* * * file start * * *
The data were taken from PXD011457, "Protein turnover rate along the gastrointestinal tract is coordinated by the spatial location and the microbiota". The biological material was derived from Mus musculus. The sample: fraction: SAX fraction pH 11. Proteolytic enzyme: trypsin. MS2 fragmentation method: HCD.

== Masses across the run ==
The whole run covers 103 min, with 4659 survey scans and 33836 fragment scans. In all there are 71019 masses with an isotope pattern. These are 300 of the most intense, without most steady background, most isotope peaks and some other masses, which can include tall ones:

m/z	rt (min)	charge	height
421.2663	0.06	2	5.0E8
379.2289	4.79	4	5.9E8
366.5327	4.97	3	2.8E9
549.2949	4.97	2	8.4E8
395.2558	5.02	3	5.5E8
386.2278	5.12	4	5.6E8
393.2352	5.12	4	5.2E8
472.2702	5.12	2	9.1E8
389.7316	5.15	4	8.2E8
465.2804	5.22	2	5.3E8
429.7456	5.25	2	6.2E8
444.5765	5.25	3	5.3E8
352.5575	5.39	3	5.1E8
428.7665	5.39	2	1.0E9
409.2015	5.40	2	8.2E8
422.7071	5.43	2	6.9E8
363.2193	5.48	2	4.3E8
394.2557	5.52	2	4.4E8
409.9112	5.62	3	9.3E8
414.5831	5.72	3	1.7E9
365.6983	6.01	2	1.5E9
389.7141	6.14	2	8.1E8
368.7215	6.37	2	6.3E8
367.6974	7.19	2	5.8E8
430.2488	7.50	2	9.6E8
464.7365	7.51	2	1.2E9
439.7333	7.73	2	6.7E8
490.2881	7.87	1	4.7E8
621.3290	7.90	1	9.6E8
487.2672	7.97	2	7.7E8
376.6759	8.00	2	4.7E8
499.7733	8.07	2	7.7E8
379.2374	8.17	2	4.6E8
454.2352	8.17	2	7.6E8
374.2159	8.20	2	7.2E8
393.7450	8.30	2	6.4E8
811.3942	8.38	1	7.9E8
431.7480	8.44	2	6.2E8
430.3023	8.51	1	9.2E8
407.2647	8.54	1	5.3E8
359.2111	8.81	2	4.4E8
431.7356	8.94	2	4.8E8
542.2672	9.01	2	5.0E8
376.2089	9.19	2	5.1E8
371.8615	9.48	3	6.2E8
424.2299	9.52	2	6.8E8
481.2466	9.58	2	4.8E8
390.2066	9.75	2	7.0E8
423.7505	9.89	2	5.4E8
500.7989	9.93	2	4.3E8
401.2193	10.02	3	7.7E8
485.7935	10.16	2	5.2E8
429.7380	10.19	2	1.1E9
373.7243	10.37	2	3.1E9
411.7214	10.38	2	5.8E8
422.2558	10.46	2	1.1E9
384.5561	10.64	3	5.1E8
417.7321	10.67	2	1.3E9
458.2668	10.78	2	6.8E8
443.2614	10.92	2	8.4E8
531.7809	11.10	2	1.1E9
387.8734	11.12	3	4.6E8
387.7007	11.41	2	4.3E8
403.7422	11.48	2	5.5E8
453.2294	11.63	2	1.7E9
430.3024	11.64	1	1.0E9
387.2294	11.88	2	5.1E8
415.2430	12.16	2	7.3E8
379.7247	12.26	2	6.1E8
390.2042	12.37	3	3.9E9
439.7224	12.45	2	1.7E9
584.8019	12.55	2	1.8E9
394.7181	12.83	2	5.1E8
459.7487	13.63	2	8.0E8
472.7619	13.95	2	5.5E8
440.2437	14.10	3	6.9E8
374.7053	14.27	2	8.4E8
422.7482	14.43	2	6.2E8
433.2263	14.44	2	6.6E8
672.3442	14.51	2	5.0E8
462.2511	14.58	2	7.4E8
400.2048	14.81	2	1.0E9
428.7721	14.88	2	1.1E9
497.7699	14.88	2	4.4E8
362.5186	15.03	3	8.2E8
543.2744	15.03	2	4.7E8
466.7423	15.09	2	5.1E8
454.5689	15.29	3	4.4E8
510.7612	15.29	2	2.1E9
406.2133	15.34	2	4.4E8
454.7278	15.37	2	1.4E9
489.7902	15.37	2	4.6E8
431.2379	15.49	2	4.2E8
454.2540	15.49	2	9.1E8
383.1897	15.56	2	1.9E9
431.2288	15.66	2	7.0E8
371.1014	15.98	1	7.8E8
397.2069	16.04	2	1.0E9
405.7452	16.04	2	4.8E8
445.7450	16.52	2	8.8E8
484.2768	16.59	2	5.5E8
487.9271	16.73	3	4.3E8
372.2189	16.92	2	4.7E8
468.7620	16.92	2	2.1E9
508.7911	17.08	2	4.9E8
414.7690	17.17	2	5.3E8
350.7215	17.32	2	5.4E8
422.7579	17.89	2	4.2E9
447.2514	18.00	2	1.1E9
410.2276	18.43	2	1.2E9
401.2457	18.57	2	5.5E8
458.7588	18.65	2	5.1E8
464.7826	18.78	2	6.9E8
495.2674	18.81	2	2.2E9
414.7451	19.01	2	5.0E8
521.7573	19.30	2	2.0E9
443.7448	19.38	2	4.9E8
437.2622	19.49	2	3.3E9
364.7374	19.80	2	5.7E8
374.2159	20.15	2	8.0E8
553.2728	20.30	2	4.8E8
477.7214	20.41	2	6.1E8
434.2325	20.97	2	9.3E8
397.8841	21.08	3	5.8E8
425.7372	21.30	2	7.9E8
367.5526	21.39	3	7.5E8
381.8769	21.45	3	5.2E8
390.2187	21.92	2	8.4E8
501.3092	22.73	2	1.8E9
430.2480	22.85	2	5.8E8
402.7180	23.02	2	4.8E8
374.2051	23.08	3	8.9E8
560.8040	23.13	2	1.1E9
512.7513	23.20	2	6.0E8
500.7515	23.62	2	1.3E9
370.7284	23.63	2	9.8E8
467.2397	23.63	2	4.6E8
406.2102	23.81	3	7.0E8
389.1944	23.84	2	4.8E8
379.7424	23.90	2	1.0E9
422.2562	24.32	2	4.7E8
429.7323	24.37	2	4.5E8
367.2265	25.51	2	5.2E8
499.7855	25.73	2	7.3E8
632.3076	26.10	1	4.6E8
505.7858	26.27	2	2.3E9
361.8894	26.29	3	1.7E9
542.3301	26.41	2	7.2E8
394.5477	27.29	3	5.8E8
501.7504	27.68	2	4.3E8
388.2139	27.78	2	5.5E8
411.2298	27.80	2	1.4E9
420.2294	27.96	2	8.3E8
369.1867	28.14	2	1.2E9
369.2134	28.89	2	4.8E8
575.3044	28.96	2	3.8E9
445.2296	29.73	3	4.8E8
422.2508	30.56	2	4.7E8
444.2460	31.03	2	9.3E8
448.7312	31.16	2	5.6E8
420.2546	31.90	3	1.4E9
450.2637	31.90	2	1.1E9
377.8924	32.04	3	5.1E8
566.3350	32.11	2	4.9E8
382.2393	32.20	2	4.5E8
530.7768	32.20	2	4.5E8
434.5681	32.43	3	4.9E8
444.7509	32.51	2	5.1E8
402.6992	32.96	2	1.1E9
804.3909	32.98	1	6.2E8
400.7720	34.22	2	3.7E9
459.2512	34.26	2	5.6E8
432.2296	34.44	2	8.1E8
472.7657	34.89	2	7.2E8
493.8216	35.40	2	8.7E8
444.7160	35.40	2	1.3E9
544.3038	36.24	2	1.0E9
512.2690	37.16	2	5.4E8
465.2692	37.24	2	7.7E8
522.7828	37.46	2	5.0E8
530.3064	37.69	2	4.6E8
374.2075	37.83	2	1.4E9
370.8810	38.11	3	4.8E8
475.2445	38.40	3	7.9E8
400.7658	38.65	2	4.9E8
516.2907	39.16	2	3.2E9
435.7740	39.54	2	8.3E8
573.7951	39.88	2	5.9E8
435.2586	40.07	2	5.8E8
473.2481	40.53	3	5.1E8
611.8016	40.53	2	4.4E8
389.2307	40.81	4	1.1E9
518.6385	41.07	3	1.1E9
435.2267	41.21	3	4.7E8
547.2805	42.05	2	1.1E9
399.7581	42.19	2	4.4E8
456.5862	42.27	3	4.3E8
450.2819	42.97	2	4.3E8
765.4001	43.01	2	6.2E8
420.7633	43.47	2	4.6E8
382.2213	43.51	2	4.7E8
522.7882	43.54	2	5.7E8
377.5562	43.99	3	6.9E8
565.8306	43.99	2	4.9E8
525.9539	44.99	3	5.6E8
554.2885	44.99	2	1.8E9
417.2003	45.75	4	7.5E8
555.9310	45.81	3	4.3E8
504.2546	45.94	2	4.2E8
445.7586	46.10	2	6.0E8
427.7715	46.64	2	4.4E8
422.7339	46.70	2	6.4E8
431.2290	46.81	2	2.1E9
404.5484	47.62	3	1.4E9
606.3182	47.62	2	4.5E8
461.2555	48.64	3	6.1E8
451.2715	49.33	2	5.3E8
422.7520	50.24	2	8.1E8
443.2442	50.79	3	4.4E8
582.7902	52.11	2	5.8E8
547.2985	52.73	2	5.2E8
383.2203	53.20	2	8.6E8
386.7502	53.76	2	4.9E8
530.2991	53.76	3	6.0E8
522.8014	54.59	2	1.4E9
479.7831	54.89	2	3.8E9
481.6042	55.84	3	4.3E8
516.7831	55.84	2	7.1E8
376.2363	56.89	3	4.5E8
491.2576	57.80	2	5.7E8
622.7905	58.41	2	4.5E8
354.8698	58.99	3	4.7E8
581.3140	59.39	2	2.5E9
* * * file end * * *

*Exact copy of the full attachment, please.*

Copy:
The data were taken from PXD011457, "Protein turnover rate along the gastrointestinal tract is coordinated by the spatial location and the microbiota". The biological material was derived from Mus musculus. The sample: fraction: SAX fraction pH 11. Proteolytic enzyme: trypsin. MS2 fragmentation method: HCD.

== Masses across the run ==
The whole run covers 103 min, with 4659 survey scans and 33836 fragment scans. In all there are 71019 masses with an isotope pattern. These are 300 of the most intense, without most steady background, most isotope peaks and some other masses, which can include tall ones:

m/z	rt (min)	charge	height
421.2663	0.06	2	5.0E8
379.2289	4.79	4	5.9E8
366.5327	4.97	3	2.8E9
549.2949	4.97	2	8.4E8
395.2558	5.02	3	5.5E8
386.2278	5.12	4	5.6E8
393.2352	5.12	4	5.2E8
472.2702	5.12	2	9.1E8
389.7316	5.15	4	8.2E8
465.2804	5.22	2	5.3E8
429.7456	5.25	2	6.2E8
444.5765	5.25	3	5.3E8
352.5575	5.39	3	5.1E8
428.7665	5.39	2	1.0E9
409.2015	5.40	2	8.2E8
422.7071	5.43	2	6.9E8
363.2193	5.48	2	4.3E8
394.2557	5.52	2	4.4E8
409.9112	5.62	3	9.3E8
414.5831	5.72	3	1.7E9
365.6983	6.01	2	1.5E9
389.7141	6.14	2	8.1E8
368.7215	6.37	2	6.3E8
367.6974	7.19	2	5.8E8
430.2488	7.50	2	9.6E8
464.7365	7.51	2	1.2E9
439.7333	7.73	2	6.7E8
490.2881	7.87	1	4.7E8
621.3290	7.90	1	9.6E8
487.2672	7.97	2	7.7E8
376.6759	8.00	2	4.7E8
499.7733	8.07	2	7.7E8
379.2374	8.17	2	4.6E8
454.2352	8.17	2	7.6E8
374.2159	8.20	2	7.2E8
393.7450	8.30	2	6.4E8
811.3942	8.38	1	7.9E8
431.7480	8.44	2	6.2E8
430.3023	8.51	1	9.2E8
407.2647	8.54	1	5.3E8
359.2111	8.81	2	4.4E8
431.7356	8.94	2	4.8E8
542.2672	9.01	2	5.0E8
376.2089	9.19	2	5.1E8
371.8615	9.48	3	6.2E8
424.2299	9.52	2	6.8E8
481.2466	9.58	2	4.8E8
390.2066	9.75	2	7.0E8
423.7505	9.89	2	5.4E8
500.7989	9.93	2	4.3E8
401.2193	10.02	3	7.7E8
485.7935	10.16	2	5.2E8
429.7380	10.19	2	1.1E9
373.7243	10.37	2	3.1E9
411.7214	10.38	2	5.8E8
422.2558	10.46	2	1.1E9
384.5561	10.64	3	5.1E8
417.7321	10.67	2	1.3E9
458.2668	10.78	2	6.8E8
443.2614	10.92	2	8.4E8
531.7809	11.10	2	1.1E9
387.8734	11.12	3	4.6E8
387.7007	11.41	2	4.3E8
403.7422	11.48	2	5.5E8
453.2294	11.63	2	1.7E9
430.3024	11.64	1	1.0E9
387.2294	11.88	2	5.1E8
415.2430	12.16	2	7.3E8
379.7247	12.26	2	6.1E8
390.2042	12.37	3	3.9E9
439.7224	12.45	2	1.7E9
584.8019	12.55	2	1.8E9
394.7181	12.83	2	5.1E8
459.7487	13.63	2	8.0E8
472.7619	13.95	2	5.5E8
440.2437	14.10	3	6.9E8
374.7053	14.27	2	8.4E8
422.7482	14.43	2	6.2E8
433.2263	14.44	2	6.6E8
672.3442	14.51	2	5.0E8
462.2511	14.58	2	7.4E8
400.2048	14.81	2	1.0E9
428.7721	14.88	2	1.1E9
497.7699	14.88	2	4.4E8
362.5186	15.03	3	8.2E8
543.2744	15.03	2	4.7E8
466.7423	15.09	2	5.1E8
454.5689	15.29	3	4.4E8
510.7612	15.29	2	2.1E9
406.2133	15.34	2	4.4E8
454.7278	15.37	2	1.4E9
489.7902	15.37	2	4.6E8
431.2379	15.49	2	4.2E8
454.2540	15.49	2	9.1E8
383.1897	15.56	2	1.9E9
431.2288	15.66	2	7.0E8
371.1014	15.98	1	7.8E8
397.2069	16.04	2	1.0E9
405.7452	16.04	2	4.8E8
445.7450	16.52	2	8.8E8
484.2768	16.59	2	5.5E8
487.9271	16.73	3	4.3E8
372.2189	16.92	2	4.7E8
468.7620	16.92	2	2.1E9
508.7911	17.08	2	4.9E8
414.7690	17.17	2	5.3E8
350.7215	17.32	2	5.4E8
422.7579	17.89	2	4.2E9
447.2514	18.00	2	1.1E9
410.2276	18.43	2	1.2E9
401.2457	18.57	2	5.5E8
458.7588	18.65	2	5.1E8
464.7826	18.78	2	6.9E8
495.2674	18.81	2	2.2E9
414.7451	19.01	2	5.0E8
521.7573	19.30	2	2.0E9
443.7448	19.38	2	4.9E8
437.2622	19.49	2	3.3E9
364.7374	19.80	2	5.7E8
374.2159	20.15	2	8.0E8
553.2728	20.30	2	4.8E8
477.7214	20.41	2	6.1E8
434.2325	20.97	2	9.3E8
397.8841	21.08	3	5.8E8
425.7372	21.30	2	7.9E8
367.5526	21.39	3	7.5E8
381.8769	21.45	3	5.2E8
390.2187	21.92	2	8.4E8
501.3092	22.73	2	1.8E9
430.2480	22.85	2	5.8E8
402.7180	23.02	2	4.8E8
374.2051	23.08	3	8.9E8
560.8040	23.13	2	1.1E9
512.7513	23.20	2	6.0E8
500.7515	23.62	2	1.3E9
370.7284	23.63	2	9.8E8
467.2397	23.63	2	4.6E8
406.2102	23.81	3	7.0E8
389.1944	23.84	2	4.8E8
379.7424	23.90	2	1.0E9
422.2562	24.32	2	4.7E8
429.7323	24.37	2	4.5E8
367.2265	25.51	2	5.2E8
499.7855	25.73	2	7.3E8
632.3076	26.10	1	4.6E8
505.7858	26.27	2	2.3E9
361.8894	26.29	3	1.7E9
542.3301	26.41	2	7.2E8
394.5477	27.29	3	5.8E8
501.7504	27.68	2	4.3E8
388.2139	27.78	2	5.5E8
411.2298	27.80	2	1.4E9
420.2294	27.96	2	8.3E8
369.1867	28.14	2	1.2E9
369.2134	28.89	2	4.8E8
575.3044	28.96	2	3.8E9
445.2296	29.73	3	4.8E8
422.2508	30.56	2	4.7E8
444.2460	31.03	2	9.3E8
448.7312	31.16	2	5.6E8
420.2546	31.90	3	1.4E9
450.2637	31.90	2	1.1E9
377.8924	32.04	3	5.1E8
566.3350	32.11	2	4.9E8
382.2393	32.20	2	4.5E8
530.7768	32.20	2	4.5E8
434.5681	32.43	3	4.9E8
444.7509	32.51	2	5.1E8
402.6992	32.96	2	1.1E9
804.3909	32.98	1	6.2E8
400.7720	34.22	2	3.7E9
459.2512	34.26	2	5.6E8
432.2296	34.44	2	8.1E8
472.7657	34.89	2	7.2E8
493.8216	35.40	2	8.7E8
444.7160	35.40	2	1.3E9
544.3038	36.24	2	1.0E9
512.2690	37.16	2	5.4E8
465.2692	37.24	2	7.7E8
522.7828	37.46	2	5.0E8
530.3064	37.69	2	4.6E8
374.2075	37.83	2	1.4E9
370.8810	38.11	3	4.8E8
475.2445	38.40	3	7.9E8
400.7658	38.65	2	4.9E8
516.2907	39.16	2	3.2E9
435.7740	39.54	2	8.3E8
573.7951	39.88	2	5.9E8
435.2586	40.07	2	5.8E8
473.2481	40.53	3	5.1E8
611.8016	40.53	2	4.4E8
389.2307	40.81	4	1.1E9
518.6385	41.07	3	1.1E9
435.2267	41.21	3	4.7E8
547.2805	42.05	2	1.1E9
399.7581	42.19	2	4.4E8
456.5862	42.27	3	4.3E8
450.2819	42.97	2	4.3E8
765.4001	43.01	2	6.2E8
420.7633	43.47	2	4.6E8
382.2213	43.51	2	4.7E8
522.7882	43.54	2	5.7E8
377.5562	43.99	3	6.9E8
565.8306	43.99	2	4.9E8
525.9539	44.99	3	5.6E8
554.2885	44.99	2	1.8E9
417.2003	45.75	4	7.5E8
555.9310	45.81	3	4.3E8
504.2546	45.94	2	4.2E8
445.7586	46.10	2	6.0E8
427.7715	46.64	2	4.4E8
422.7339	46.70	2	6.4E8
431.2290	46.81	2	2.1E9
404.5484	47.62	3	1.4E9
606.3182	47.62	2	4.5E8
461.2555	48.64	3	6.1E8
451.2715	49.33	2	5.3E8
422.7520	50.24	2	8.1E8
443.2442	50.79	3	4.4E8
582.7902	52.11	2	5.8E8
547.2985	52.73	2	5.2E8
383.2203	53.20	2	8.6E8
386.7502	53.76	2	4.9E8
530.2991	53.76	3	6.0E8
522.8014	54.59	2	1.4E9
479.7831	54.89	2	3.8E9
481.6042	55.84	3	4.3E8
516.7831	55.84	2	7.1E8
376.2363	56.89	3	4.5E8
491.2576	57.80	2	5.7E8
622.7905	58.41	2	4.5E8
354.8698	58.99	3	4.7E8
581.3140	59.39	2	2.5E9